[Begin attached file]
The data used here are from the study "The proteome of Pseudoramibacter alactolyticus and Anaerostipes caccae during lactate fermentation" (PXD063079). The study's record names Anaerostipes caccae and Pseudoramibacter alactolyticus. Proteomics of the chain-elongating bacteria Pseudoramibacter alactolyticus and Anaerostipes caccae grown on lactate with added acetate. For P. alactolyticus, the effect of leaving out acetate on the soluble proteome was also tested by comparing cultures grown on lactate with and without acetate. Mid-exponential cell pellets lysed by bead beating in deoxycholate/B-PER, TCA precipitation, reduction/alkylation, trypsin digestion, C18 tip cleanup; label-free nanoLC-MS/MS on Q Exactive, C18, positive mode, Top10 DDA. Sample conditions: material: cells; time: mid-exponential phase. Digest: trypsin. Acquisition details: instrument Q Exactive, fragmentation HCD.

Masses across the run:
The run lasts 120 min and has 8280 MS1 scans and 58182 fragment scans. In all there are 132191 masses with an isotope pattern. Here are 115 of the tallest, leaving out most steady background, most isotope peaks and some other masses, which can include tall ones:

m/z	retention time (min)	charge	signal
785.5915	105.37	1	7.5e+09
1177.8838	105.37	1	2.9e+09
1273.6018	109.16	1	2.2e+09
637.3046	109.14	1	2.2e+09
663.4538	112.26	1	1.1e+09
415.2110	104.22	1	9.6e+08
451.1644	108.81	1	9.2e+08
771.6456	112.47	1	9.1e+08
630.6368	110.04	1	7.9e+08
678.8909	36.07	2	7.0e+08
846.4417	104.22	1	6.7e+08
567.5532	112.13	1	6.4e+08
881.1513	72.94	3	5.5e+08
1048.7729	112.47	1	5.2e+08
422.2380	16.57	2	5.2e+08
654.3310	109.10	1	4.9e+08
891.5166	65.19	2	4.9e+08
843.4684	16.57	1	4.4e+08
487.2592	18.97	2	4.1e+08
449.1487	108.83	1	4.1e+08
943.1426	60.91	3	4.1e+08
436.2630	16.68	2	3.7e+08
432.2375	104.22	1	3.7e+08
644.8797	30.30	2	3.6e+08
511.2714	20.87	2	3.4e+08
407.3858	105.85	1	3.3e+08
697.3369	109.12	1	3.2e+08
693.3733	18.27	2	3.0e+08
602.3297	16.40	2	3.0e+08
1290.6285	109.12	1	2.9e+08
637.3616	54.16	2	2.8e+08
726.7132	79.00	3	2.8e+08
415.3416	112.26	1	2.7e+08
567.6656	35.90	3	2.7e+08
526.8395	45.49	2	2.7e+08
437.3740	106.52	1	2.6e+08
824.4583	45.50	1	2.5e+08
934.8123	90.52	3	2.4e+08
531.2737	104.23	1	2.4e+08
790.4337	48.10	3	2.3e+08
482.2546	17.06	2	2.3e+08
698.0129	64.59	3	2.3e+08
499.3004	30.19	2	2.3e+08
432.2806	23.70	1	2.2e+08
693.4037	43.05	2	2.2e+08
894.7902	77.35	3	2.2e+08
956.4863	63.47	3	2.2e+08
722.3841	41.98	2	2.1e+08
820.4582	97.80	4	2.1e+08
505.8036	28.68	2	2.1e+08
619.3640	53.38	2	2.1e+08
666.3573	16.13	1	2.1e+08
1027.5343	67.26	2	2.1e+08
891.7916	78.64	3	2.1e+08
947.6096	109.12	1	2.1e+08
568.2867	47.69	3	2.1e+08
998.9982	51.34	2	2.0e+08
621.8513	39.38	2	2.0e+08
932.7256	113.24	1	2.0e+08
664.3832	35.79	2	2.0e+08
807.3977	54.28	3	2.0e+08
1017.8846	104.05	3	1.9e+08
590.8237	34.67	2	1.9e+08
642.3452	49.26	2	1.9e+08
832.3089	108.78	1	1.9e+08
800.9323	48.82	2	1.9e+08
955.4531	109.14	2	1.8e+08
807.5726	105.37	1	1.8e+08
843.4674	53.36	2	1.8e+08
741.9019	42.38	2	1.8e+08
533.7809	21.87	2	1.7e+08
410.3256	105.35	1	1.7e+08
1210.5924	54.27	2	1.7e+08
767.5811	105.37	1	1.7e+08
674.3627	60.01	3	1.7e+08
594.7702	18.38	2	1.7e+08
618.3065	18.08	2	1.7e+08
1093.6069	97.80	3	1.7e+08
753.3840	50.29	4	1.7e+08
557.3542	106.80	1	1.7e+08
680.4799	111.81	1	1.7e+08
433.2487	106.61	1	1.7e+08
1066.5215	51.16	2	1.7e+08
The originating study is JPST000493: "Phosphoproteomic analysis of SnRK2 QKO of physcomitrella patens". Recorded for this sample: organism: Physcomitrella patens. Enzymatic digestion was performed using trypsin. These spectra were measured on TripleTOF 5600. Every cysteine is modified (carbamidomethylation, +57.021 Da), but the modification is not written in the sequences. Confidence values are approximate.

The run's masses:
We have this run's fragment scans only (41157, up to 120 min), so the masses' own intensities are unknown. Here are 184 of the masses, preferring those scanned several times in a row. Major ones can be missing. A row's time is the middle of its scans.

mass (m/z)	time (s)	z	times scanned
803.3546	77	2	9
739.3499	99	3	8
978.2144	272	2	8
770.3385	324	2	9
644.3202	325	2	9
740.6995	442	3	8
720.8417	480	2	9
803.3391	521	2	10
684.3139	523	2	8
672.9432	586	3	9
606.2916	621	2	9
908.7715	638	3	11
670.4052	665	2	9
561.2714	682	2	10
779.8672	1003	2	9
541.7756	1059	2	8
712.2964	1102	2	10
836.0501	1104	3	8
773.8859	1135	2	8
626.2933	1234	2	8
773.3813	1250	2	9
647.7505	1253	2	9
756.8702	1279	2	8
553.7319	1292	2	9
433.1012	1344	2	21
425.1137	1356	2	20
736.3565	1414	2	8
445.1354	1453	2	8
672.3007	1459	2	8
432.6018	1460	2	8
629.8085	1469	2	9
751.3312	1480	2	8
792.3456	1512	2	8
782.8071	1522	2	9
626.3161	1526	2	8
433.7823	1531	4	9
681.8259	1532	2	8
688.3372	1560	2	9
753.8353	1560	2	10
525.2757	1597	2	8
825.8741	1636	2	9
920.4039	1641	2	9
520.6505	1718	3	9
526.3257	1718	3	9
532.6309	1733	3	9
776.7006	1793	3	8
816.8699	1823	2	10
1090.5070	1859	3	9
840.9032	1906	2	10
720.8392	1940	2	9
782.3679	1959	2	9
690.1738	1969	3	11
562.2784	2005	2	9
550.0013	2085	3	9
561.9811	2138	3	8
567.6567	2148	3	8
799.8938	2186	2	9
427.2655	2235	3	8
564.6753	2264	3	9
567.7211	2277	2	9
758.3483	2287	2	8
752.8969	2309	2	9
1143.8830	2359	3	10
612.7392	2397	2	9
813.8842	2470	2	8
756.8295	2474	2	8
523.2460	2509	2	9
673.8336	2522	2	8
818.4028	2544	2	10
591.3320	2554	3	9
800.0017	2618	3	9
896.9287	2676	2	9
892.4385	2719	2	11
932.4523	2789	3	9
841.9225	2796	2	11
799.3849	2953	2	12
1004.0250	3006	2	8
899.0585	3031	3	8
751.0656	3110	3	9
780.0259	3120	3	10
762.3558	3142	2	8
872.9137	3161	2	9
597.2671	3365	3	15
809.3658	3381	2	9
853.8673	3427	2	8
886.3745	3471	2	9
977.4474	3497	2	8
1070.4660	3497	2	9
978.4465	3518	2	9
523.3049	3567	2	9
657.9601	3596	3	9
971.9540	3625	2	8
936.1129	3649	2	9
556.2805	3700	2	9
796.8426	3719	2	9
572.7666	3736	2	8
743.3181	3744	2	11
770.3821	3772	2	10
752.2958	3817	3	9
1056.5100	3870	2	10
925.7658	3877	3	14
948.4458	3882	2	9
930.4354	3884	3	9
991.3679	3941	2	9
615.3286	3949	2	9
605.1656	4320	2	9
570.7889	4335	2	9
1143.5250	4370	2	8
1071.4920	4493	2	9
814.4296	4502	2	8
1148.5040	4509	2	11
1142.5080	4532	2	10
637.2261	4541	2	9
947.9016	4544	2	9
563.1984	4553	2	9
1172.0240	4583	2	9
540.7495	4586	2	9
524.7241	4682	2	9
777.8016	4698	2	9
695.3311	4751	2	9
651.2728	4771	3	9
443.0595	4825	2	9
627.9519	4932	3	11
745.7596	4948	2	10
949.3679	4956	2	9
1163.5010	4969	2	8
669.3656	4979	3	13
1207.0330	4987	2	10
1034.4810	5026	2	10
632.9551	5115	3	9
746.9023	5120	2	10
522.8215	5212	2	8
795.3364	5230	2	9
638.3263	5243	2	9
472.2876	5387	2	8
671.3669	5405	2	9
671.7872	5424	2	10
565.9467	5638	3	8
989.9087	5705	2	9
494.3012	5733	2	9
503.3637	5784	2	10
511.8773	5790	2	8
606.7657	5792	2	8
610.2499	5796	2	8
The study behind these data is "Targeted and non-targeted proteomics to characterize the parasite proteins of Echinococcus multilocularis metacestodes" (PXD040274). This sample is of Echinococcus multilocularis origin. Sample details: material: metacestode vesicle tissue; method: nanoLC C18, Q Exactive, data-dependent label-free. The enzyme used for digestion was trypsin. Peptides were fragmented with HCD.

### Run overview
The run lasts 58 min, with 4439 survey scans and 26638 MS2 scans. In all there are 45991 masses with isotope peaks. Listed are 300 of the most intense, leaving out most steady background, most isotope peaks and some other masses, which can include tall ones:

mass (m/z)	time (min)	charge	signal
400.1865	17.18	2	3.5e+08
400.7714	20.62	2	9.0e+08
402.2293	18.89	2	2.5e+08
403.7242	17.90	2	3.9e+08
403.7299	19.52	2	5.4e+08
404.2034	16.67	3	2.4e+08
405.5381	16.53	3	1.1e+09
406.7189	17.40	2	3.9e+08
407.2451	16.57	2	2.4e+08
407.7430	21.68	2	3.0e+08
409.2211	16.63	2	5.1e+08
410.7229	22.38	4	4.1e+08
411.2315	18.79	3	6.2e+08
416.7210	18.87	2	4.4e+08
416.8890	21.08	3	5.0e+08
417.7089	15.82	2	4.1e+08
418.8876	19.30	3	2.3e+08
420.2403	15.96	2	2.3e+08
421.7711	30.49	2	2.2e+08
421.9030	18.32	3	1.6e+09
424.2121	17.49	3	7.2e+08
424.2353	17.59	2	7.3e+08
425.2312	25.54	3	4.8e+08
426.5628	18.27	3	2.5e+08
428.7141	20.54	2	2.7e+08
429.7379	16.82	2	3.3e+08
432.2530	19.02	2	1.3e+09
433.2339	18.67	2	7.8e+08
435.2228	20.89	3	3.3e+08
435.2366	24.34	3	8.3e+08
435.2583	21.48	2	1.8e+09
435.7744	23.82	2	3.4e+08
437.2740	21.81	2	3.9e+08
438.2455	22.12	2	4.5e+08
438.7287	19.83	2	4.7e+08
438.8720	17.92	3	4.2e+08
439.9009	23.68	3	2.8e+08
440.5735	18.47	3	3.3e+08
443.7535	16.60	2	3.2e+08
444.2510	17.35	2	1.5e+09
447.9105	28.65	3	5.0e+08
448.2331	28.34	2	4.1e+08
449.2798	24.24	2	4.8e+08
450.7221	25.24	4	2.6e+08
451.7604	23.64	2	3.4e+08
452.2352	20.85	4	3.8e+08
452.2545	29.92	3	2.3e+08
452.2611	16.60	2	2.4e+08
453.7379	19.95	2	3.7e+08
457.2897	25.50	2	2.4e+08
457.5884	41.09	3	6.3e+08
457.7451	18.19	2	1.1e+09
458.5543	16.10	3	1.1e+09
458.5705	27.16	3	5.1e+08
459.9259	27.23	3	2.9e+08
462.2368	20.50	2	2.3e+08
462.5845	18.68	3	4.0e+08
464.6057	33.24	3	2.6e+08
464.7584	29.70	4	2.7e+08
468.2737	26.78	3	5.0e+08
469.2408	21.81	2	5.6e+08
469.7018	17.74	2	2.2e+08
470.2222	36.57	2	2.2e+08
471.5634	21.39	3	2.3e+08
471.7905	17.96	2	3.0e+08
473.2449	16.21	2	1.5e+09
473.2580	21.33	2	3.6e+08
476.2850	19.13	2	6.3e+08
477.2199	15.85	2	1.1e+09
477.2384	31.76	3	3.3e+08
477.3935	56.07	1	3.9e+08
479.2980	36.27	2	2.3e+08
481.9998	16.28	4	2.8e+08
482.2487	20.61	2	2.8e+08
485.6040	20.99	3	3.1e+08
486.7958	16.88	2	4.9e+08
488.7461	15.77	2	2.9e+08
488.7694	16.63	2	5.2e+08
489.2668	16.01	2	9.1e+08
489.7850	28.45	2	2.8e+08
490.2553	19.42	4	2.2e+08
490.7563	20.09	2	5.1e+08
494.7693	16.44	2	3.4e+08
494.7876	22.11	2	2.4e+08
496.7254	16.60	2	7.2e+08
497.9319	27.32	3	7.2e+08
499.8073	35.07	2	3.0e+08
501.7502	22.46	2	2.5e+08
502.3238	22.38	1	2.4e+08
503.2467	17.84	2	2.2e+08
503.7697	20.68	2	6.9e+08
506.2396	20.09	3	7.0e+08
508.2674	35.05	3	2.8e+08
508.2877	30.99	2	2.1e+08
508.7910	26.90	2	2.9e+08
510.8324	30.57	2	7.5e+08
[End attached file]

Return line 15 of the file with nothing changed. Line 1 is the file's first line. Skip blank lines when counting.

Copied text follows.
846.4417	104.22	1	6.7e+08